TAO Related Projects
Many TAO moorings are deployed with carbon dioxide and ocean acidification sensors provided by the PMEL Carbon Program. The mission of PMEL Carbon Program is to advance scientific understanding of the ocean carbon cycle and how it is changing over time in support of NOAA's commitment to improve the Nation's ability to anticipate and respond to climate impacts and to conserve and manage healthy oceans, coastal ecosystems, and marine resources.
PMEL Ocean Climate Stations
The mission of the Ocean Climate Stations Project (OCS) is to make meteorological and oceanic measurements from moored buoys. These reference time series are used to improve satellite products and forecast models, and improve our understanding of air-sea interactions, and their role within the climate system.
PMEL Argo Profiling CTD Floats
Argo floats are designed to drift at a fixed pressure (usually 1000 dbar) for 10 days. After this period, the floats move to a profiling pressure (usually between 1000 and 2000 dbar) then rise, collecting profiles of pressure, temperature, and salinity data on their way to the surface. Once at the surface, the floats remain there for under a day, transmitting the data collected by satellite back to NOAA/PMEL and allowing the satellite to determine their surface drift. They then sink again and repeat their mission.
AOML Global Drifter Program
Using research ships, Volunteer Observation Ships (VOS) and aircraft, Lagrangian drifters are placed in areas of interest. The drifter consists of a surface buoy and a subsurface drogue (sea anchor), attached by a long, thin tether. The buoy measures temperature and other properties, and has a transmitter to send the data to passing satellites. Incoming data from the drifters are placed on the Global Telecommunications System (GTS) for distribution to meteorological services everywhere.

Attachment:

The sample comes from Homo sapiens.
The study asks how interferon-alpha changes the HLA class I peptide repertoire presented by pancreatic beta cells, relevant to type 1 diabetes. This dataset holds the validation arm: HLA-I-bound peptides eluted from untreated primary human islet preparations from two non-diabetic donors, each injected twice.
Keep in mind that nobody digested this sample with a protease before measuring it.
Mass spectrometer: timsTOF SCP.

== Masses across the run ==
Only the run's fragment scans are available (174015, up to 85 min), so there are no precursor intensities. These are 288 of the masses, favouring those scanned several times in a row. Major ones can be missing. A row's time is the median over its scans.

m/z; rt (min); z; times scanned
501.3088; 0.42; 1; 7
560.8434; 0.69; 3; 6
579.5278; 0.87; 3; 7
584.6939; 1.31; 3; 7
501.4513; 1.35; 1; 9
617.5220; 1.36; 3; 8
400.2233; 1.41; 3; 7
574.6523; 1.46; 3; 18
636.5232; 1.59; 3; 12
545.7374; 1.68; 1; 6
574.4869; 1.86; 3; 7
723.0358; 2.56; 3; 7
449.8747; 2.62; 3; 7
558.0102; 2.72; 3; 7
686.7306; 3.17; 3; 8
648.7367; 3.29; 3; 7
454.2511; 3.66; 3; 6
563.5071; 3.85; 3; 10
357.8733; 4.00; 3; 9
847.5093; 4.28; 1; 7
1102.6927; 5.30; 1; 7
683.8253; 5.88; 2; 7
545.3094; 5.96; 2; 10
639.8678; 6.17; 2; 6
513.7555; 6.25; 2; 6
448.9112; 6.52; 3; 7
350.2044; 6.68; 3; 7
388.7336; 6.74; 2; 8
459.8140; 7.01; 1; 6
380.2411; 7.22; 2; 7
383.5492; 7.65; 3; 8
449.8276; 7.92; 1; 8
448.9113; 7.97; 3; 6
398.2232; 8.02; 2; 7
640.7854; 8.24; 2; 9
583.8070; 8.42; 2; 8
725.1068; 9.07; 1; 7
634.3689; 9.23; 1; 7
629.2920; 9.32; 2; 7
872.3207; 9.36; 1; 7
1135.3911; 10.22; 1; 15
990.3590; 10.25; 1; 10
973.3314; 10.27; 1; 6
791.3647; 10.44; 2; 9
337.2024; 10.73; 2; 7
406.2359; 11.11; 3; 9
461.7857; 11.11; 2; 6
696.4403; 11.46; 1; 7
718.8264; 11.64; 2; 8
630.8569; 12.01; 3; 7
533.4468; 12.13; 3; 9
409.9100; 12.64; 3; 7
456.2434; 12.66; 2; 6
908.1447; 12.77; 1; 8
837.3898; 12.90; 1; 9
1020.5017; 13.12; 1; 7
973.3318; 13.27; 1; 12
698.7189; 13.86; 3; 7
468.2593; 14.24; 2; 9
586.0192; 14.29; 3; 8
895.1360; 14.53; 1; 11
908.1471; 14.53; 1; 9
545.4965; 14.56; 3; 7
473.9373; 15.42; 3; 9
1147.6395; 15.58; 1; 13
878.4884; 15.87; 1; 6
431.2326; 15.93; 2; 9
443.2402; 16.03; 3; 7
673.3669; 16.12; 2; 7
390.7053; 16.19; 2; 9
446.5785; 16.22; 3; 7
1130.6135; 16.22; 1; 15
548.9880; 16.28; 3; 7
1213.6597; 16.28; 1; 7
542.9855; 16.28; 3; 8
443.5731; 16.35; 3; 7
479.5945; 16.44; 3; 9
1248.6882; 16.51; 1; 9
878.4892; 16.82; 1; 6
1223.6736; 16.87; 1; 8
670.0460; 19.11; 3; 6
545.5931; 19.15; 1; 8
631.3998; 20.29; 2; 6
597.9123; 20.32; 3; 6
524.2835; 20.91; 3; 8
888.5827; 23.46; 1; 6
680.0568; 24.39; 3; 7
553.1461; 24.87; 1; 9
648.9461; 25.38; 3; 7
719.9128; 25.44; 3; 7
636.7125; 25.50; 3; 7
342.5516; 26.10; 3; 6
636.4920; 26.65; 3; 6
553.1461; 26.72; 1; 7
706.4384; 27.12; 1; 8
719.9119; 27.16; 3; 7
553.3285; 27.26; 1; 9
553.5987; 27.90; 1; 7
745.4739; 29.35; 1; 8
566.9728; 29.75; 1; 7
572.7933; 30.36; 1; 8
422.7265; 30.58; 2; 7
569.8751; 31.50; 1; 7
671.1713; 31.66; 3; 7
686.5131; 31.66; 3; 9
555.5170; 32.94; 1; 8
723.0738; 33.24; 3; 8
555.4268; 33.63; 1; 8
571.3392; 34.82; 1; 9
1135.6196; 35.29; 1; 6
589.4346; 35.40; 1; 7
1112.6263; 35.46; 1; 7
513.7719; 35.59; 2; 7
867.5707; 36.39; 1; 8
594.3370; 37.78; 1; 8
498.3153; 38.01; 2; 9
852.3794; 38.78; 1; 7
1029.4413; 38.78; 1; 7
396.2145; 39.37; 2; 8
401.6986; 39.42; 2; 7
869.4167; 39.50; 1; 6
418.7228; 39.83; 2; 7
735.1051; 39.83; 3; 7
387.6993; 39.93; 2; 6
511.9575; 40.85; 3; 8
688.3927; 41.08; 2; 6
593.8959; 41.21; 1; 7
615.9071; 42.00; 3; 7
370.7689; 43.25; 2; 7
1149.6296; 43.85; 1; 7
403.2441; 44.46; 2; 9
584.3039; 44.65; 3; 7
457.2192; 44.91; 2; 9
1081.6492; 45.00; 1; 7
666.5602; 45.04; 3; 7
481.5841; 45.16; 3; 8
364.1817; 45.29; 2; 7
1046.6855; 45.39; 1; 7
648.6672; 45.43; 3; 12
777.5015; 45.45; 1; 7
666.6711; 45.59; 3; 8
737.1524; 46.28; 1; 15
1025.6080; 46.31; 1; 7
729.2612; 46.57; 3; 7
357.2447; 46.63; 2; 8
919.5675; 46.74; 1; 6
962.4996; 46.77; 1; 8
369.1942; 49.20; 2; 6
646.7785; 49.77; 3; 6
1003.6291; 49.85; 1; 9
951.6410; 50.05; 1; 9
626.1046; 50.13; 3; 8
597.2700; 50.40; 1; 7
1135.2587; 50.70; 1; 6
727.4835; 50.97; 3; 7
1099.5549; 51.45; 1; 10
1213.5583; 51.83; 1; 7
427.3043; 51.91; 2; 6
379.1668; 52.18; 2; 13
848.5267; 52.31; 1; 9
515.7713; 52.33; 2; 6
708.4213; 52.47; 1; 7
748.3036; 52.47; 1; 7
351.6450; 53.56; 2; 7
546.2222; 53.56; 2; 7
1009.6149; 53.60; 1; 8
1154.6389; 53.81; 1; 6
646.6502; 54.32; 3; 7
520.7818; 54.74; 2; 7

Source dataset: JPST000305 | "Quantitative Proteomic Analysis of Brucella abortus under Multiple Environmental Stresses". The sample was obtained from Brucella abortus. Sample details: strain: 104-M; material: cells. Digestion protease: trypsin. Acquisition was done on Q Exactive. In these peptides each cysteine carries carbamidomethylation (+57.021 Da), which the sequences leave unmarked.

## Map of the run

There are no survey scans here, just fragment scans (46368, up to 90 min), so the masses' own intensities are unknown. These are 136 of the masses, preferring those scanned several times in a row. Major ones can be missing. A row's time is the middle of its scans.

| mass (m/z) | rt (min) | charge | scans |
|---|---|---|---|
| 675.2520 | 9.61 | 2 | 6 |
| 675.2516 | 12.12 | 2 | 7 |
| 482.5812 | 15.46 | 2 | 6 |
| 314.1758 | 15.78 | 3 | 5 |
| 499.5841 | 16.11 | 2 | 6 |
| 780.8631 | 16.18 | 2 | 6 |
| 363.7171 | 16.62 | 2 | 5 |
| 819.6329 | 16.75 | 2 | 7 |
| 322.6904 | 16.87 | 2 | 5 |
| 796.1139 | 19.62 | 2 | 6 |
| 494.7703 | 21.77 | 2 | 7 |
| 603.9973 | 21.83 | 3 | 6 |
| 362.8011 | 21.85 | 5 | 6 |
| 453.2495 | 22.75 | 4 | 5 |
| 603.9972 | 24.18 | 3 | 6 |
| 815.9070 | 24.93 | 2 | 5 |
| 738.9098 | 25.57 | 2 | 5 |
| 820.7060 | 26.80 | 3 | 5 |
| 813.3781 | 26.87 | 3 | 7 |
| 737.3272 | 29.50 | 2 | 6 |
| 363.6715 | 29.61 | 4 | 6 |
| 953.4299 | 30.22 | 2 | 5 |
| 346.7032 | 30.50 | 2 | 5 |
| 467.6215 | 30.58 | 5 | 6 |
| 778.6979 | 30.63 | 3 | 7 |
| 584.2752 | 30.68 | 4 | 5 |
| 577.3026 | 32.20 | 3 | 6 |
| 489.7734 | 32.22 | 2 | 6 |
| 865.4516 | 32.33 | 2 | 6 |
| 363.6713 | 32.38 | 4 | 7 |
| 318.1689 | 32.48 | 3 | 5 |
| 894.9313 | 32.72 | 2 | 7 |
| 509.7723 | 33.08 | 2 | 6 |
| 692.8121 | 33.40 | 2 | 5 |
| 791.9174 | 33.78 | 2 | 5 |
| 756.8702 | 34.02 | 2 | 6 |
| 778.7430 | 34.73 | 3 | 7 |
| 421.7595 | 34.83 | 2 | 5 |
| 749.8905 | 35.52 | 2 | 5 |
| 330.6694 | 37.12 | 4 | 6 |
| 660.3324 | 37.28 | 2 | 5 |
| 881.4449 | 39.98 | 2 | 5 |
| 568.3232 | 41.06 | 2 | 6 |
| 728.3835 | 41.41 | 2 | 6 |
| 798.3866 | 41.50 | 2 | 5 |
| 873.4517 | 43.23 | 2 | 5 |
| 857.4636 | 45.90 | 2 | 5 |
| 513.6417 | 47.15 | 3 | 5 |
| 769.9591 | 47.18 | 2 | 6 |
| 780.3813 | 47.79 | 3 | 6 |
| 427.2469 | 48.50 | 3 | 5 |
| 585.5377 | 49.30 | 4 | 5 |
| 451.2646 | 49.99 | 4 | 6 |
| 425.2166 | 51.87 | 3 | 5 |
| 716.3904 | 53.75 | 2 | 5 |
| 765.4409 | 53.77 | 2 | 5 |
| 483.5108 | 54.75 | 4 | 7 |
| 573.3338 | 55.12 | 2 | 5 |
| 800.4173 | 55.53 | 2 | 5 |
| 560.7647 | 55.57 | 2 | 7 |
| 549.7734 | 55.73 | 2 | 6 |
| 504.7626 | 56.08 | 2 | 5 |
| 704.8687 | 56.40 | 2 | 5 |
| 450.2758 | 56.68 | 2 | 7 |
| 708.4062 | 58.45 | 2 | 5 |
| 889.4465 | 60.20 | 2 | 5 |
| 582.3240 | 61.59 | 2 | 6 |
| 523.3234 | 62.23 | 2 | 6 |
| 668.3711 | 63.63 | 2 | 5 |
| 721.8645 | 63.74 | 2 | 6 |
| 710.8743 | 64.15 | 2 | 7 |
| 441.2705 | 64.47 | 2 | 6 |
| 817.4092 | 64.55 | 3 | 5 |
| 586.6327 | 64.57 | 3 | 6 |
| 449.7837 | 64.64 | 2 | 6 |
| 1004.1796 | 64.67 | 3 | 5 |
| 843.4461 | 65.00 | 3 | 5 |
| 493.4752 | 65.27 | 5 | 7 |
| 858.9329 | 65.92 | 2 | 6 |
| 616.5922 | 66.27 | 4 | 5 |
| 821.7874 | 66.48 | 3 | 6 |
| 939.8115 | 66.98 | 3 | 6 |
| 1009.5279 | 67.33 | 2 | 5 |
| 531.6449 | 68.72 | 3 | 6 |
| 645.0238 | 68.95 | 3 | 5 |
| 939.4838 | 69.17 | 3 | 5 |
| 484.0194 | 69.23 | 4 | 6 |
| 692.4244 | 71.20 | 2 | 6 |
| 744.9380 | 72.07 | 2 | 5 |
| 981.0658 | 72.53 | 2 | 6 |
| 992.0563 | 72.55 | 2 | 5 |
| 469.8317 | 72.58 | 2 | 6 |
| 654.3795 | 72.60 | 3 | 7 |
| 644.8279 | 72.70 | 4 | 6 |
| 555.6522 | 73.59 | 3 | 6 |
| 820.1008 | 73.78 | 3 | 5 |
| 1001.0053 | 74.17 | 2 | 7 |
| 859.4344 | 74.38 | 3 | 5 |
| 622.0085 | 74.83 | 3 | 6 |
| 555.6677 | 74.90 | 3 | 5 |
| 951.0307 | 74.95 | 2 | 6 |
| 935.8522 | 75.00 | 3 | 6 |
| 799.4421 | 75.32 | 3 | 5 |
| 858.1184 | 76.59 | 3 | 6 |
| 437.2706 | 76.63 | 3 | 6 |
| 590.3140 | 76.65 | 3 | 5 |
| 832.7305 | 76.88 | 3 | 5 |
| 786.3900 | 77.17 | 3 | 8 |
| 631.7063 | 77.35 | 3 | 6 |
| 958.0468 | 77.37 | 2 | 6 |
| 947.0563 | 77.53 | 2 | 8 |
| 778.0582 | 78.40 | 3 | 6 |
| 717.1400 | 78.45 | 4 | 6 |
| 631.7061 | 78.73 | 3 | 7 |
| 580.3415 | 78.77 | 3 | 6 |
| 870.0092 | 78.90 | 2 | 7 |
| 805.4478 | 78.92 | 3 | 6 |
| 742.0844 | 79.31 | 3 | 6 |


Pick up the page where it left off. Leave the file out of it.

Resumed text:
Oregon State University Ocean Mixing
The distributions of heat, salt and chemicals (including pollutants) are critical to the intensity of ocean currents, to long- and short-term climate variations, and the health of our environment. Each is injected into the ocean at various rates and at various global locations. Mixing in the ocean acts to smooth distributions of these properties and to reduce concentrations of pollutants to tolerable levels. Understanding how mixing occurs and at what rates it proceeds is important to understanding how the oceans work, and is especially needed before accurate numerical models of the ocean can be developed.
As part of the Eastern Pacific Investigation of Climate Processes' (EPIC), the 95°W TAO/TRITON line was enhanced with extra sensors and moorings to monitor heat, moisture and momentum fluxes, and upper ocean temperature, salinity and horizontal currents from the stratus deck region at 8°S, 95°W through the cold tongue to 12°N, 95°W, north of the intertropical convergence zone. The enhancements began in fall 1999 and ended in 2003.